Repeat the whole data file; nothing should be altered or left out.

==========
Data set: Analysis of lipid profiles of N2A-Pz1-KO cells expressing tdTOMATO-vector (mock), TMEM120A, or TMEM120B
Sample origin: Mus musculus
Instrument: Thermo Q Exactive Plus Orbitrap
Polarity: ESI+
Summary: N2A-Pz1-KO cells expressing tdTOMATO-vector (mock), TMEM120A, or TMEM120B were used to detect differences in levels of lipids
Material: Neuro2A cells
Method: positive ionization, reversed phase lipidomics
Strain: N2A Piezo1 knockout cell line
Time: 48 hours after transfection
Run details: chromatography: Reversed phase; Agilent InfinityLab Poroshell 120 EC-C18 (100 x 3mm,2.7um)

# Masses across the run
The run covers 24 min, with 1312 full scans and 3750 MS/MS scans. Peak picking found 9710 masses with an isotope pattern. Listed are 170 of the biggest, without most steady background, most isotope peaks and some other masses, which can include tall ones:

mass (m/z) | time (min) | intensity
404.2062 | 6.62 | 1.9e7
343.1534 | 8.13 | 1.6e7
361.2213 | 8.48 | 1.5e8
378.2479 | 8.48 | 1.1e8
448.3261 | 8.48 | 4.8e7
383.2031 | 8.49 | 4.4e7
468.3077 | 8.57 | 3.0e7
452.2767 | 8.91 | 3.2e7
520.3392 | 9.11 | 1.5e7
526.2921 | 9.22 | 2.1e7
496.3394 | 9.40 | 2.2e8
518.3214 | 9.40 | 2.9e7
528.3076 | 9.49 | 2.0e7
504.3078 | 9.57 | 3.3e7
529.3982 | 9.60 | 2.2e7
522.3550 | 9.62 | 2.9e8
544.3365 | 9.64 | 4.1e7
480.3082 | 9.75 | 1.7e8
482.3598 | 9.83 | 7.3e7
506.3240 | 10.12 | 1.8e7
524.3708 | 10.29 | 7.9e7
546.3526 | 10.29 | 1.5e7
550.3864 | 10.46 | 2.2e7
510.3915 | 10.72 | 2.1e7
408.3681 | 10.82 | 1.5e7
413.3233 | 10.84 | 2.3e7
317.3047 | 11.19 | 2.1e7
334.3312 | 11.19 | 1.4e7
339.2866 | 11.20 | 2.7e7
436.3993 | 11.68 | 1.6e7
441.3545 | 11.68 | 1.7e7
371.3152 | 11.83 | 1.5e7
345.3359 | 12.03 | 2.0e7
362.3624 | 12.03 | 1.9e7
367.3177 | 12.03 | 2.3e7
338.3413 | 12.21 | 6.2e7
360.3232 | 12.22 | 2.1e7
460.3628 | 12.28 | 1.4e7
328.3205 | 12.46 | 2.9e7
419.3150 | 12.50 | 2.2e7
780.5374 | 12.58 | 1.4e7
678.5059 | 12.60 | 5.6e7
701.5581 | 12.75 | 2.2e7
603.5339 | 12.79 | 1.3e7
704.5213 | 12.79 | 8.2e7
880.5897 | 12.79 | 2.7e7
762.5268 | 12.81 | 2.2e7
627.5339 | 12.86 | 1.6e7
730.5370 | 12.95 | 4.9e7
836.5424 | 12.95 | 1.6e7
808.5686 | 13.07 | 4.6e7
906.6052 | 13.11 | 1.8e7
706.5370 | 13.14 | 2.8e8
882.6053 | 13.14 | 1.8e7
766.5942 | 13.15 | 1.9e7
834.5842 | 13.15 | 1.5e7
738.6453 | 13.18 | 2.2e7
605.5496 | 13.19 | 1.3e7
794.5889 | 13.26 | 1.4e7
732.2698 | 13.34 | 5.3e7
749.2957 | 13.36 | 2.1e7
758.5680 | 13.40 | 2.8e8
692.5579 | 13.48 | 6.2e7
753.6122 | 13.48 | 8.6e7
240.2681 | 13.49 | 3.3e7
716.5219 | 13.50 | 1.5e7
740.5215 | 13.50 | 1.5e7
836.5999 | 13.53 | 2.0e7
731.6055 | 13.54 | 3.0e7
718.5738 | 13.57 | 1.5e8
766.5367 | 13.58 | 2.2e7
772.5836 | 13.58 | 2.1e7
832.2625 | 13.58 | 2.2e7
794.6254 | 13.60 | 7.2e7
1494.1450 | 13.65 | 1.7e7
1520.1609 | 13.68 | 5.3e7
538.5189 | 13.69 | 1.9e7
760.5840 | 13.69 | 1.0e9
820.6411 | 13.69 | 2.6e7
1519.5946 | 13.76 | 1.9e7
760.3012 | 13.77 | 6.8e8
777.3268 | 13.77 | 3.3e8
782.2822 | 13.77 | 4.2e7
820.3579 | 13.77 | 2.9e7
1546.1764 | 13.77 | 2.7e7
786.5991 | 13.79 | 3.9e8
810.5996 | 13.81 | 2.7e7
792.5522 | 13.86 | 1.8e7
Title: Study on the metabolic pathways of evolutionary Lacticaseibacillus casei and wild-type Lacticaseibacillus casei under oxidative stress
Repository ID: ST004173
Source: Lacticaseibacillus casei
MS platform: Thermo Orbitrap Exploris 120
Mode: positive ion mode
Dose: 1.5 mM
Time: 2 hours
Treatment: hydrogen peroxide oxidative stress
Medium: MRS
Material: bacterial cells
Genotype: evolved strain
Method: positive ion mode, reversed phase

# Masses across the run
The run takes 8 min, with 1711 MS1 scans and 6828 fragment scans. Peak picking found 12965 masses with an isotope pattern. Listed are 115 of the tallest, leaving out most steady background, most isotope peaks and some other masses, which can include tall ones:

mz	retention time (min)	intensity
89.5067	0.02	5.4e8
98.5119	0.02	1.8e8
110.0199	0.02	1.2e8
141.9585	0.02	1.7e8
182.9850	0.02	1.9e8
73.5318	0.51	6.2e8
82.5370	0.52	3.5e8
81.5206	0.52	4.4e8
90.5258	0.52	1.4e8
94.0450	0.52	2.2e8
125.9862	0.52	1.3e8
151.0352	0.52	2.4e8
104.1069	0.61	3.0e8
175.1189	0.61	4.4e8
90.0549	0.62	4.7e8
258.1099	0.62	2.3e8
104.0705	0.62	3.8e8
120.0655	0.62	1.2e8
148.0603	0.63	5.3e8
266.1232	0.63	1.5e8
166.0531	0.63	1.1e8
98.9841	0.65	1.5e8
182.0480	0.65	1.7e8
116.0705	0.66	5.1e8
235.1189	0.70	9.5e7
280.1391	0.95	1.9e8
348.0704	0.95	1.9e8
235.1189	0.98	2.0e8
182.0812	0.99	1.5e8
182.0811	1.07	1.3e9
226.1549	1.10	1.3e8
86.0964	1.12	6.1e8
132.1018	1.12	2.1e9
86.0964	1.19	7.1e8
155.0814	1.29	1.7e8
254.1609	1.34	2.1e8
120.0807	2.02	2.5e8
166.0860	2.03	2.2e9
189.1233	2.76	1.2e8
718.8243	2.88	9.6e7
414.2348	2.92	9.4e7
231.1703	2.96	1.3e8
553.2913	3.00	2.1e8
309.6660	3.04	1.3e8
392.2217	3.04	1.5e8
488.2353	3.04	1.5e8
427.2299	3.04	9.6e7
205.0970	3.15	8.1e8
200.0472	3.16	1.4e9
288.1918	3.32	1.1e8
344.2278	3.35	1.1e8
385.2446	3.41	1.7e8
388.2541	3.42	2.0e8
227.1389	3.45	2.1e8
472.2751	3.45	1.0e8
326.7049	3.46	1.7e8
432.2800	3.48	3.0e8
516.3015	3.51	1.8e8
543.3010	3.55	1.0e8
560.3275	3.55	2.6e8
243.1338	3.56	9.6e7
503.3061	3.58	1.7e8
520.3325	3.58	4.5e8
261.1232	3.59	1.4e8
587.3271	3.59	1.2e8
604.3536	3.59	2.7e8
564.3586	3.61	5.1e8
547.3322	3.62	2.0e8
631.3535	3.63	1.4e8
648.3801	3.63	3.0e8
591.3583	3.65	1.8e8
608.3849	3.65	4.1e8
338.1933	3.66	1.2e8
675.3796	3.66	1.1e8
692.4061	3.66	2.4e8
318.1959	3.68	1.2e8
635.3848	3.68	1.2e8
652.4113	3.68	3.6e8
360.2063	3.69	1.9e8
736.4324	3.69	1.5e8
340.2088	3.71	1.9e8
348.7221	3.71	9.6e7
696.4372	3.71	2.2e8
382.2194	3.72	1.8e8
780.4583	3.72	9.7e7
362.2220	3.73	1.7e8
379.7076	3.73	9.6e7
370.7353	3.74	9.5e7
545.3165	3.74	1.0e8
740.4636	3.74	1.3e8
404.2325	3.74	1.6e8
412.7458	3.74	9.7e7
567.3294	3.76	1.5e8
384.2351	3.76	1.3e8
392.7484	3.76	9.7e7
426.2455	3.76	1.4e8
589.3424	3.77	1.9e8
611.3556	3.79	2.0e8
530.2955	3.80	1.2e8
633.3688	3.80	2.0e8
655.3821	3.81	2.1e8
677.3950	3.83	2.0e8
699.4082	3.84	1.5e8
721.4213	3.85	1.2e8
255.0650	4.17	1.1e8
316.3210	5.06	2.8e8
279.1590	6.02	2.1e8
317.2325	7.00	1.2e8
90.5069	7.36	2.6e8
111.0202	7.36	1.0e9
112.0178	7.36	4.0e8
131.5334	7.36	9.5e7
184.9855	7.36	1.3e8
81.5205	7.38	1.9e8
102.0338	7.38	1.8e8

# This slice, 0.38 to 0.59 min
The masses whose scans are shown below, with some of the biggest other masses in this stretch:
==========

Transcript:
Data set: Analysis of lipid profiles of N2A-Pz1-KO cells expressing tdTOMATO-vector (mock), TMEM120A, or TMEM120B
Sample origin: Mus musculus
Instrument: Thermo Q Exactive Plus Orbitrap
Polarity: ESI+
Summary: N2A-Pz1-KO cells expressing tdTOMATO-vector (mock), TMEM120A, or TMEM120B were used to detect differences in levels of lipids
Material: Neuro2A cells
Method: positive ionization, reversed phase lipidomics
Strain: N2A Piezo1 knockout cell line
Time: 48 hours after transfection
Run details: chromatography: Reversed phase; Agilent InfinityLab Poroshell 120 EC-C18 (100 x 3mm,2.7um)

# Masses across the run
The run covers 24 min, with 1312 full scans and 3750 MS/MS scans. Peak picking found 9710 masses with an isotope pattern. Listed are 170 of the biggest, without most steady background, most isotope peaks and some other masses, which can include tall ones:

mass (m/z) | time (min) | intensity
404.2062 | 6.62 | 1.9e7
343.1534 | 8.13 | 1.6e7
361.2213 | 8.48 | 1.5e8
378.2479 | 8.48 | 1.1e8
448.3261 | 8.48 | 4.8e7
383.2031 | 8.49 | 4.4e7
468.3077 | 8.57 | 3.0e7
452.2767 | 8.91 | 3.2e7
520.3392 | 9.11 | 1.5e7
526.2921 | 9.22 | 2.1e7
496.3394 | 9.40 | 2.2e8
518.3214 | 9.40 | 2.9e7
528.3076 | 9.49 | 2.0e7
504.3078 | 9.57 | 3.3e7
529.3982 | 9.60 | 2.2e7
522.3550 | 9.62 | 2.9e8
544.3365 | 9.64 | 4.1e7
480.3082 | 9.75 | 1.7e8
482.3598 | 9.83 | 7.3e7
506.3240 | 10.12 | 1.8e7
524.3708 | 10.29 | 7.9e7
546.3526 | 10.29 | 1.5e7
550.3864 | 10.46 | 2.2e7
510.3915 | 10.72 | 2.1e7
408.3681 | 10.82 | 1.5e7
413.3233 | 10.84 | 2.3e7
317.3047 | 11.19 | 2.1e7
334.3312 | 11.19 | 1.4e7
339.2866 | 11.20 | 2.7e7
436.3993 | 11.68 | 1.6e7
441.3545 | 11.68 | 1.7e7
371.3152 | 11.83 | 1.5e7
345.3359 | 12.03 | 2.0e7
362.3624 | 12.03 | 1.9e7
367.3177 | 12.03 | 2.3e7
338.3413 | 12.21 | 6.2e7
360.3232 | 12.22 | 2.1e7
460.3628 | 12.28 | 1.4e7
328.3205 | 12.46 | 2.9e7
419.3150 | 12.50 | 2.2e7
780.5374 | 12.58 | 1.4e7
678.5059 | 12.60 | 5.6e7
701.5581 | 12.75 | 2.2e7
603.5339 | 12.79 | 1.3e7
704.5213 | 12.79 | 8.2e7
880.5897 | 12.79 | 2.7e7
762.5268 | 12.81 | 2.2e7
627.5339 | 12.86 | 1.6e7
730.5370 | 12.95 | 4.9e7
836.5424 | 12.95 | 1.6e7
808.5686 | 13.07 | 4.6e7
906.6052 | 13.11 | 1.8e7
706.5370 | 13.14 | 2.8e8
882.6053 | 13.14 | 1.8e7
766.5942 | 13.15 | 1.9e7
834.5842 | 13.15 | 1.5e7
738.6453 | 13.18 | 2.2e7
605.5496 | 13.19 | 1.3e7
794.5889 | 13.26 | 1.4e7
732.2698 | 13.34 | 5.3e7
749.2957 | 13.36 | 2.1e7
758.5680 | 13.40 | 2.8e8
692.5579 | 13.48 | 6.2e7
753.6122 | 13.48 | 8.6e7
240.2681 | 13.49 | 3.3e7
716.5219 | 13.50 | 1.5e7
740.5215 | 13.50 | 1.5e7
836.5999 | 13.53 | 2.0e7
731.6055 | 13.54 | 3.0e7
718.5738 | 13.57 | 1.5e8
766.5367 | 13.58 | 2.2e7
772.5836 | 13.58 | 2.1e7
832.2625 | 13.58 | 2.2e7
794.6254 | 13.60 | 7.2e7
1494.1450 | 13.65 | 1.7e7
1520.1609 | 13.68 | 5.3e7
538.5189 | 13.69 | 1.9e7
760.5840 | 13.69 | 1.0e9
820.6411 | 13.69 | 2.6e7
1519.5946 | 13.76 | 1.9e7
760.3012 | 13.77 | 6.8e8
777.3268 | 13.77 | 3.3e8
782.2822 | 13.77 | 4.2e7
820.3579 | 13.77 | 2.9e7
1546.1764 | 13.77 | 2.7e7
786.5991 | 13.79 | 3.9e8
810.5996 | 13.81 | 2.7e7
792.5522 | 13.86 | 1.8e7
Title: Study on the metabolic pathways of evolutionary Lacticaseibacillus casei and wild-type Lacticaseibacillus casei under oxidative stress
Repository ID: ST004173
Source: Lacticaseibacillus casei
MS platform: Thermo Orbitrap Exploris 120
Mode: positive ion mode
Dose: 1.5 mM
Time: 2 hours
Treatment: hydrogen peroxide oxidative stress
Medium: MRS
Material: bacterial cells
Genotype: evolved strain
Method: positive ion mode, reversed phase

# Masses across the run
The run takes 8 min, with 1711 MS1 scans and 6828 fragment scans. Peak picking found 12965 masses with an isotope pattern. Listed are 115 of the tallest, leaving out most steady background, most isotope peaks and some other masses, which can include tall ones:

mz	retention time (min)	intensity
89.5067	0.02	5.4e8
98.5119	0.02	1.8e8
110.0199	0.02	1.2e8
141.9585	0.02	1.7e8
182.9850	0.02	1.9e8
73.5318	0.51	6.2e8
82.5370	0.52	3.5e8
81.5206	0.52	4.4e8
90.5258	0.52	1.4e8
94.0450	0.52	2.2e8
125.9862	0.52	1.3e8
151.0352	0.52	2.4e8
104.1069	0.61	3.0e8
175.1189	0.61	4.4e8
90.0549	0.62	4.7e8
258.1099	0.62	2.3e8
104.0705	0.62	3.8e8
120.0655	0.62	1.2e8
148.0603	0.63	5.3e8
266.1232	0.63	1.5e8
166.0531	0.63	1.1e8
98.9841	0.65	1.5e8
182.0480	0.65	1.7e8
116.0705	0.66	5.1e8
235.1189	0.70	9.5e7
280.1391	0.95	1.9e8
348.0704	0.95	1.9e8
235.1189	0.98	2.0e8
182.0812	0.99	1.5e8
182.0811	1.07	1.3e9
226.1549	1.10	1.3e8
86.0964	1.12	6.1e8
132.1018	1.12	2.1e9
86.0964	1.19	7.1e8
155.0814	1.29	1.7e8
254.1609	1.34	2.1e8
120.0807	2.02	2.5e8
166.0860	2.03	2.2e9
189.1233	2.76	1.2e8
718.8243	2.88	9.6e7
414.2348	2.92	9.4e7
231.1703	2.96	1.3e8
553.2913	3.00	2.1e8
309.6660	3.04	1.3e8
392.2217	3.04	1.5e8
488.2353	3.04	1.5e8
427.2299	3.04	9.6e7
205.0970	3.15	8.1e8
200.0472	3.16	1.4e9
288.1918	3.32	1.1e8
344.2278	3.35	1.1e8
385.2446	3.41	1.7e8
388.2541	3.42	2.0e8
227.1389	3.45	2.1e8
472.2751	3.45	1.0e8
326.7049	3.46	1.7e8
432.2800	3.48	3.0e8
516.3015	3.51	1.8e8
543.3010	3.55	1.0e8
560.3275	3.55	2.6e8
243.1338	3.56	9.6e7
503.3061	3.58	1.7e8
520.3325	3.58	4.5e8
261.1232	3.59	1.4e8
587.3271	3.59	1.2e8
604.3536	3.59	2.7e8
564.3586	3.61	5.1e8
547.3322	3.62	2.0e8
631.3535	3.63	1.4e8
648.3801	3.63	3.0e8
591.3583	3.65	1.8e8
608.3849	3.65	4.1e8
338.1933	3.66	1.2e8
675.3796	3.66	1.1e8
692.4061	3.66	2.4e8
318.1959	3.68	1.2e8
635.3848	3.68	1.2e8
652.4113	3.68	3.6e8
360.2063	3.69	1.9e8
736.4324	3.69	1.5e8
340.2088	3.71	1.9e8
348.7221	3.71	9.6e7
696.4372	3.71	2.2e8
382.2194	3.72	1.8e8
780.4583	3.72	9.7e7
362.2220	3.73	1.7e8
379.7076	3.73	9.6e7
370.7353	3.74	9.5e7
545.3165	3.74	1.0e8
740.4636	3.74	1.3e8
404.2325	3.74	1.6e8
412.7458	3.74	9.7e7
567.3294	3.76	1.5e8
384.2351	3.76	1.3e8
392.7484	3.76	9.7e7
426.2455	3.76	1.4e8
589.3424	3.77	1.9e8
611.3556	3.79	2.0e8
530.2955	3.80	1.2e8
633.3688	3.80	2.0e8
655.3821	3.81	2.1e8
677.3950	3.83	2.0e8
699.4082	3.84	1.5e8
721.4213	3.85	1.2e8
255.0650	4.17	1.1e8
316.3210	5.06	2.8e8
279.1590	6.02	2.1e8
317.2325	7.00	1.2e8
90.5069	7.36	2.6e8
111.0202	7.36	1.0e9
112.0178	7.36	4.0e8
131.5334	7.36	9.5e7
184.9855	7.36	1.3e8
81.5205	7.38	1.9e8
102.0338	7.38	1.8e8

# This slice, 0.38 to 0.59 min
The masses whose scans are shown below, with some of the biggest other masses in this stretch: